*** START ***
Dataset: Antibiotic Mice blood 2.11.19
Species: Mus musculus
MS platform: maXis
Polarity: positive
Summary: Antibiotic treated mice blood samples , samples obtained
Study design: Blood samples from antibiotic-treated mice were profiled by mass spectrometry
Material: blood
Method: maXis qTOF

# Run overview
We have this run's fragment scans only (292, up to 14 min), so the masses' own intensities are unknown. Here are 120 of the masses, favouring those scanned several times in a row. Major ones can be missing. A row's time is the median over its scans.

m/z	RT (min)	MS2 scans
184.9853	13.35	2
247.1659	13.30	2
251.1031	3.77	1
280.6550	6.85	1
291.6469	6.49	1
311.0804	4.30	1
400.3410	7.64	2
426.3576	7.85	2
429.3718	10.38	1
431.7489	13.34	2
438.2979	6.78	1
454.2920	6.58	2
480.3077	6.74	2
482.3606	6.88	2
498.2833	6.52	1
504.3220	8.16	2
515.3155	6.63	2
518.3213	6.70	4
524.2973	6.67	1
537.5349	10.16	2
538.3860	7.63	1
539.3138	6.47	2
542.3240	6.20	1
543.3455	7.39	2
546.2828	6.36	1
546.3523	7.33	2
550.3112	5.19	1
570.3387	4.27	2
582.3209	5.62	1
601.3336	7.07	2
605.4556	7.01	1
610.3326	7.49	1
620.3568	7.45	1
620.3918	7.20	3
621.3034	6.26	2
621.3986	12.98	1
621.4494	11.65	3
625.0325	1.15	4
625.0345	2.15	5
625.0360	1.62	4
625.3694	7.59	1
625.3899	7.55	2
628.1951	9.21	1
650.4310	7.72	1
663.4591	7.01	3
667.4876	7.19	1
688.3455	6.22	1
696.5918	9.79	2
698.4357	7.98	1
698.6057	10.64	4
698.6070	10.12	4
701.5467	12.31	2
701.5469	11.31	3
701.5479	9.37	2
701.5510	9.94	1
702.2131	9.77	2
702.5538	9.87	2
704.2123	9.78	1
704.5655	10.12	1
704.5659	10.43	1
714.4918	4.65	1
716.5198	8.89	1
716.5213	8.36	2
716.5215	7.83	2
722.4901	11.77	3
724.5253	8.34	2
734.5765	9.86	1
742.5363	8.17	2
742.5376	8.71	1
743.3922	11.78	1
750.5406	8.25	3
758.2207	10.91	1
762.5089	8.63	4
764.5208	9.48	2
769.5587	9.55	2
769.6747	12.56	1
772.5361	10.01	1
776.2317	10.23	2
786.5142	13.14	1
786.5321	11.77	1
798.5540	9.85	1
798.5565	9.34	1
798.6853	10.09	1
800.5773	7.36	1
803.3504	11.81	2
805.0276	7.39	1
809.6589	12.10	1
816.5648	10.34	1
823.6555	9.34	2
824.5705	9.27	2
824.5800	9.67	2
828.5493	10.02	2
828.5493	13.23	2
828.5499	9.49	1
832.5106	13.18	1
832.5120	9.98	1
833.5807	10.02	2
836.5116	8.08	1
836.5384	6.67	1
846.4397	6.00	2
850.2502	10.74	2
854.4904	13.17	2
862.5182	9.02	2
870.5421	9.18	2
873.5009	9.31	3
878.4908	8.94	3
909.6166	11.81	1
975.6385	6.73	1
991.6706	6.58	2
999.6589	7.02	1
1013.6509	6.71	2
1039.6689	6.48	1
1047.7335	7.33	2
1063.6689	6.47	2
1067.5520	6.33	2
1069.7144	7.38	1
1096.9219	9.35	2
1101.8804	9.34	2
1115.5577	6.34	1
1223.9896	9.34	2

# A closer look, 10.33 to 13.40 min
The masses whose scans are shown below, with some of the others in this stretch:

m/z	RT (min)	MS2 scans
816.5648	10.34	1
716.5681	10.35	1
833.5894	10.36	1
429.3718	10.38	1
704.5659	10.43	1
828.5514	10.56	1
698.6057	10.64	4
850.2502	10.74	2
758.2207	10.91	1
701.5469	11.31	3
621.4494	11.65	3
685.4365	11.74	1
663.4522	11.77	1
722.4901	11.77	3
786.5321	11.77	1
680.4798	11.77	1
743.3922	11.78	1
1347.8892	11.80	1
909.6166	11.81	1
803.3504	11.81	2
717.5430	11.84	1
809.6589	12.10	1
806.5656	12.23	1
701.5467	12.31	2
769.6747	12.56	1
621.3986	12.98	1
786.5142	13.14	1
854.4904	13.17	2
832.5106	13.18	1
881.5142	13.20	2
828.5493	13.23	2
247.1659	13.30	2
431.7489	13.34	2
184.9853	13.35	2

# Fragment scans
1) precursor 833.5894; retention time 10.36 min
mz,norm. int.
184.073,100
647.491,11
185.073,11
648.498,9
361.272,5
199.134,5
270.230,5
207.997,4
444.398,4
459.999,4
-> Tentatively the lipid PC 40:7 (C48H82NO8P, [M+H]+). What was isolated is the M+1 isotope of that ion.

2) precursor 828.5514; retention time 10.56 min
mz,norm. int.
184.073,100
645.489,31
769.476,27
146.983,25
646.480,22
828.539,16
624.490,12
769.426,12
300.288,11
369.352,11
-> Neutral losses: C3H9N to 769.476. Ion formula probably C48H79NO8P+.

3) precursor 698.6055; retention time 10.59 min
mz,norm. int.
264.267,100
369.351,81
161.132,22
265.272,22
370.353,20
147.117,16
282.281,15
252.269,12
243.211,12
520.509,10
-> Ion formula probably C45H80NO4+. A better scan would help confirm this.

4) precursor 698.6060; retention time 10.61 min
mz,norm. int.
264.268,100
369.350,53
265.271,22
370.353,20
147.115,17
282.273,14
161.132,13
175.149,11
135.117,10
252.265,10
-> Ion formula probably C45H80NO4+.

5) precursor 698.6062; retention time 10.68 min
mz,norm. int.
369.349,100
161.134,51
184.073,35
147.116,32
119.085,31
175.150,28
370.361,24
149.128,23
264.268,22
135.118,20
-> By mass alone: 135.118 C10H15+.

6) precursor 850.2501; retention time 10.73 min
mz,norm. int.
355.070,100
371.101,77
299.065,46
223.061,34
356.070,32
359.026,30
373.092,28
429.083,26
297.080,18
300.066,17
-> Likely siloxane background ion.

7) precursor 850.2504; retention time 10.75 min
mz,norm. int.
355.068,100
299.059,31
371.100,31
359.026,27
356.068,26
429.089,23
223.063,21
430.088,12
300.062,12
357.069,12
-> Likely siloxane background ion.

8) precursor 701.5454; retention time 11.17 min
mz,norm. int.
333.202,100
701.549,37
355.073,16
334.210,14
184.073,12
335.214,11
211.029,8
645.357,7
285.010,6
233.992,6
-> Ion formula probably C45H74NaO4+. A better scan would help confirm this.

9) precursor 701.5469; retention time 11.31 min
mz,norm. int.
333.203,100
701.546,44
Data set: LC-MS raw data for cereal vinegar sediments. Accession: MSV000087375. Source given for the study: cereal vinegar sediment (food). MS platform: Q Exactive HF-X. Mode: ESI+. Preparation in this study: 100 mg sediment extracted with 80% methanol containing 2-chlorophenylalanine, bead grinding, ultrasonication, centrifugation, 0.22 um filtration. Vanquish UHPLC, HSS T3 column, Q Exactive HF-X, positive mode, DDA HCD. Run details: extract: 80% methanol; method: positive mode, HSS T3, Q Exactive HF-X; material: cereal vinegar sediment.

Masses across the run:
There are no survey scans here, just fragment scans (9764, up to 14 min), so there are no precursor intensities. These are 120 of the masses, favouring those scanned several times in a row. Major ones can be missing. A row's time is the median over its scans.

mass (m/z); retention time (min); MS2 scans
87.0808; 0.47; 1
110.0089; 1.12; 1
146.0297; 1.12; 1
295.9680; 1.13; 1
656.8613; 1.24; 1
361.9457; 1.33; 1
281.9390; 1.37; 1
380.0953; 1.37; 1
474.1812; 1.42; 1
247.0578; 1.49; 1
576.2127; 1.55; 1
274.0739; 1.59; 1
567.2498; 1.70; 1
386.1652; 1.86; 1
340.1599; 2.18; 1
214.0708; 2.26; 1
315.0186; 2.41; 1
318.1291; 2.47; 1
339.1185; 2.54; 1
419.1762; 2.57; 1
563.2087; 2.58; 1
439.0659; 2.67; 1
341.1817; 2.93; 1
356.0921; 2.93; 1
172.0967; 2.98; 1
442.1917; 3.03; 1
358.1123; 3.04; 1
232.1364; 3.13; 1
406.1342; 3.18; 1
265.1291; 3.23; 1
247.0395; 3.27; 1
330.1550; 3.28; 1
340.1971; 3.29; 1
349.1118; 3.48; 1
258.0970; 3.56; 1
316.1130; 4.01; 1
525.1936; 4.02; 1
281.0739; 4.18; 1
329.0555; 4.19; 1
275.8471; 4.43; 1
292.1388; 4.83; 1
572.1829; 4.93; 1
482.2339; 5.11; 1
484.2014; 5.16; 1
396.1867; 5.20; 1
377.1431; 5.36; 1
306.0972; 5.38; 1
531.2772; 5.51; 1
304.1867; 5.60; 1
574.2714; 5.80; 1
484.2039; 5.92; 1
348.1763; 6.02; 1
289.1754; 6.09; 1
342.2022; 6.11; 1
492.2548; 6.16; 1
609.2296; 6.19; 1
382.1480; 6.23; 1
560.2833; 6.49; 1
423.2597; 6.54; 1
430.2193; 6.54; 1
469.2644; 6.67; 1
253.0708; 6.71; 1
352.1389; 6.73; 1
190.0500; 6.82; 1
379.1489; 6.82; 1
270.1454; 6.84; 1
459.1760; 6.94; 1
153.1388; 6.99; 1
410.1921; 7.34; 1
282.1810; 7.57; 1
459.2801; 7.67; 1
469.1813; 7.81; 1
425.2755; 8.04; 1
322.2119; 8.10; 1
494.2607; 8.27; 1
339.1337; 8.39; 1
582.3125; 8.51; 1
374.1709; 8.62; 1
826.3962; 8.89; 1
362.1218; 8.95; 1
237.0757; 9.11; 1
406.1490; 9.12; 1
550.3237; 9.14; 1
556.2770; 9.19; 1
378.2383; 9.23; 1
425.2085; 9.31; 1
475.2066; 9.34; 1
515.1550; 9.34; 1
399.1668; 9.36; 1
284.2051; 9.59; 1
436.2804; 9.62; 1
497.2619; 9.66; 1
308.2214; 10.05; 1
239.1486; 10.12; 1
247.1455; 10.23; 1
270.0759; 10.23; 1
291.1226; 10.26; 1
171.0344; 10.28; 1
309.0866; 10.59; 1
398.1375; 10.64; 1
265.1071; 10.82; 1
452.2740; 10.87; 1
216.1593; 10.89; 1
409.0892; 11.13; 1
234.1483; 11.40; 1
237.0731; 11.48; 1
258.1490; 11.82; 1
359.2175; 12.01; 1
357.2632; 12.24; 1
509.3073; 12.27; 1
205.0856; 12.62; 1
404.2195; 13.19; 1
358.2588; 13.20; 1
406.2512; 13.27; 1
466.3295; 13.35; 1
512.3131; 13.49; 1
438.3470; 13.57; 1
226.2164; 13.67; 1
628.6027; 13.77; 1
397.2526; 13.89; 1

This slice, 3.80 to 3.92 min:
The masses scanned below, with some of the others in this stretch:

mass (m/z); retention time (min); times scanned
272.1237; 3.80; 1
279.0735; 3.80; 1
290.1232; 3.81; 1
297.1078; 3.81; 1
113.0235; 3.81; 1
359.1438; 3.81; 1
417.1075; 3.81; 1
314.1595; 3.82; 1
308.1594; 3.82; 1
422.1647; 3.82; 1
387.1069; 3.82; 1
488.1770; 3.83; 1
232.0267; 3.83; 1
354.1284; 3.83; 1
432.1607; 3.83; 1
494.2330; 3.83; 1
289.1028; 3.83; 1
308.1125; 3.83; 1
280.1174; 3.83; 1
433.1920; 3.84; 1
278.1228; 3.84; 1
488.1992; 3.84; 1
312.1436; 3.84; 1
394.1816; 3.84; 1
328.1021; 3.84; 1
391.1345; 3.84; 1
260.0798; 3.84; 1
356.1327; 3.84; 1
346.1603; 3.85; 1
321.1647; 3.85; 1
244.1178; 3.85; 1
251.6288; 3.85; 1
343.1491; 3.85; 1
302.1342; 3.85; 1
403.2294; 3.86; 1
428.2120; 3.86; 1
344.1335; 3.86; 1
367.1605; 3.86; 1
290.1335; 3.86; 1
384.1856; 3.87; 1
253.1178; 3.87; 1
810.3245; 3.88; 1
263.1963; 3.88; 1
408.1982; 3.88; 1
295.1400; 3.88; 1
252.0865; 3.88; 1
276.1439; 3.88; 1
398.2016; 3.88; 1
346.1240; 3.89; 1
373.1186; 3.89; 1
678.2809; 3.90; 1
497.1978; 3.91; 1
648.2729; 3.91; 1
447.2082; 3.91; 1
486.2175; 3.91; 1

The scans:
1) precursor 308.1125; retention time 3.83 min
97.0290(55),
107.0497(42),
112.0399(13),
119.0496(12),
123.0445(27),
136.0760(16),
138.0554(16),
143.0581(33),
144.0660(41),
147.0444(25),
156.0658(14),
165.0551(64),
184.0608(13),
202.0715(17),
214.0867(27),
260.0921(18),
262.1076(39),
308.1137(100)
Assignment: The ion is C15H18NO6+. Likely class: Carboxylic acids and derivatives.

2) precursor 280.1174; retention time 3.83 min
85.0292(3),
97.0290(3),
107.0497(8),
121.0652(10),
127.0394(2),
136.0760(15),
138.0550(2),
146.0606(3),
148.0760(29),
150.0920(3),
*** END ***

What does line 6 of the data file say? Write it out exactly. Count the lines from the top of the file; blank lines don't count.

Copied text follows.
Study design: Blood samples from antibiotic-treated mice were profiled by mass spectrometry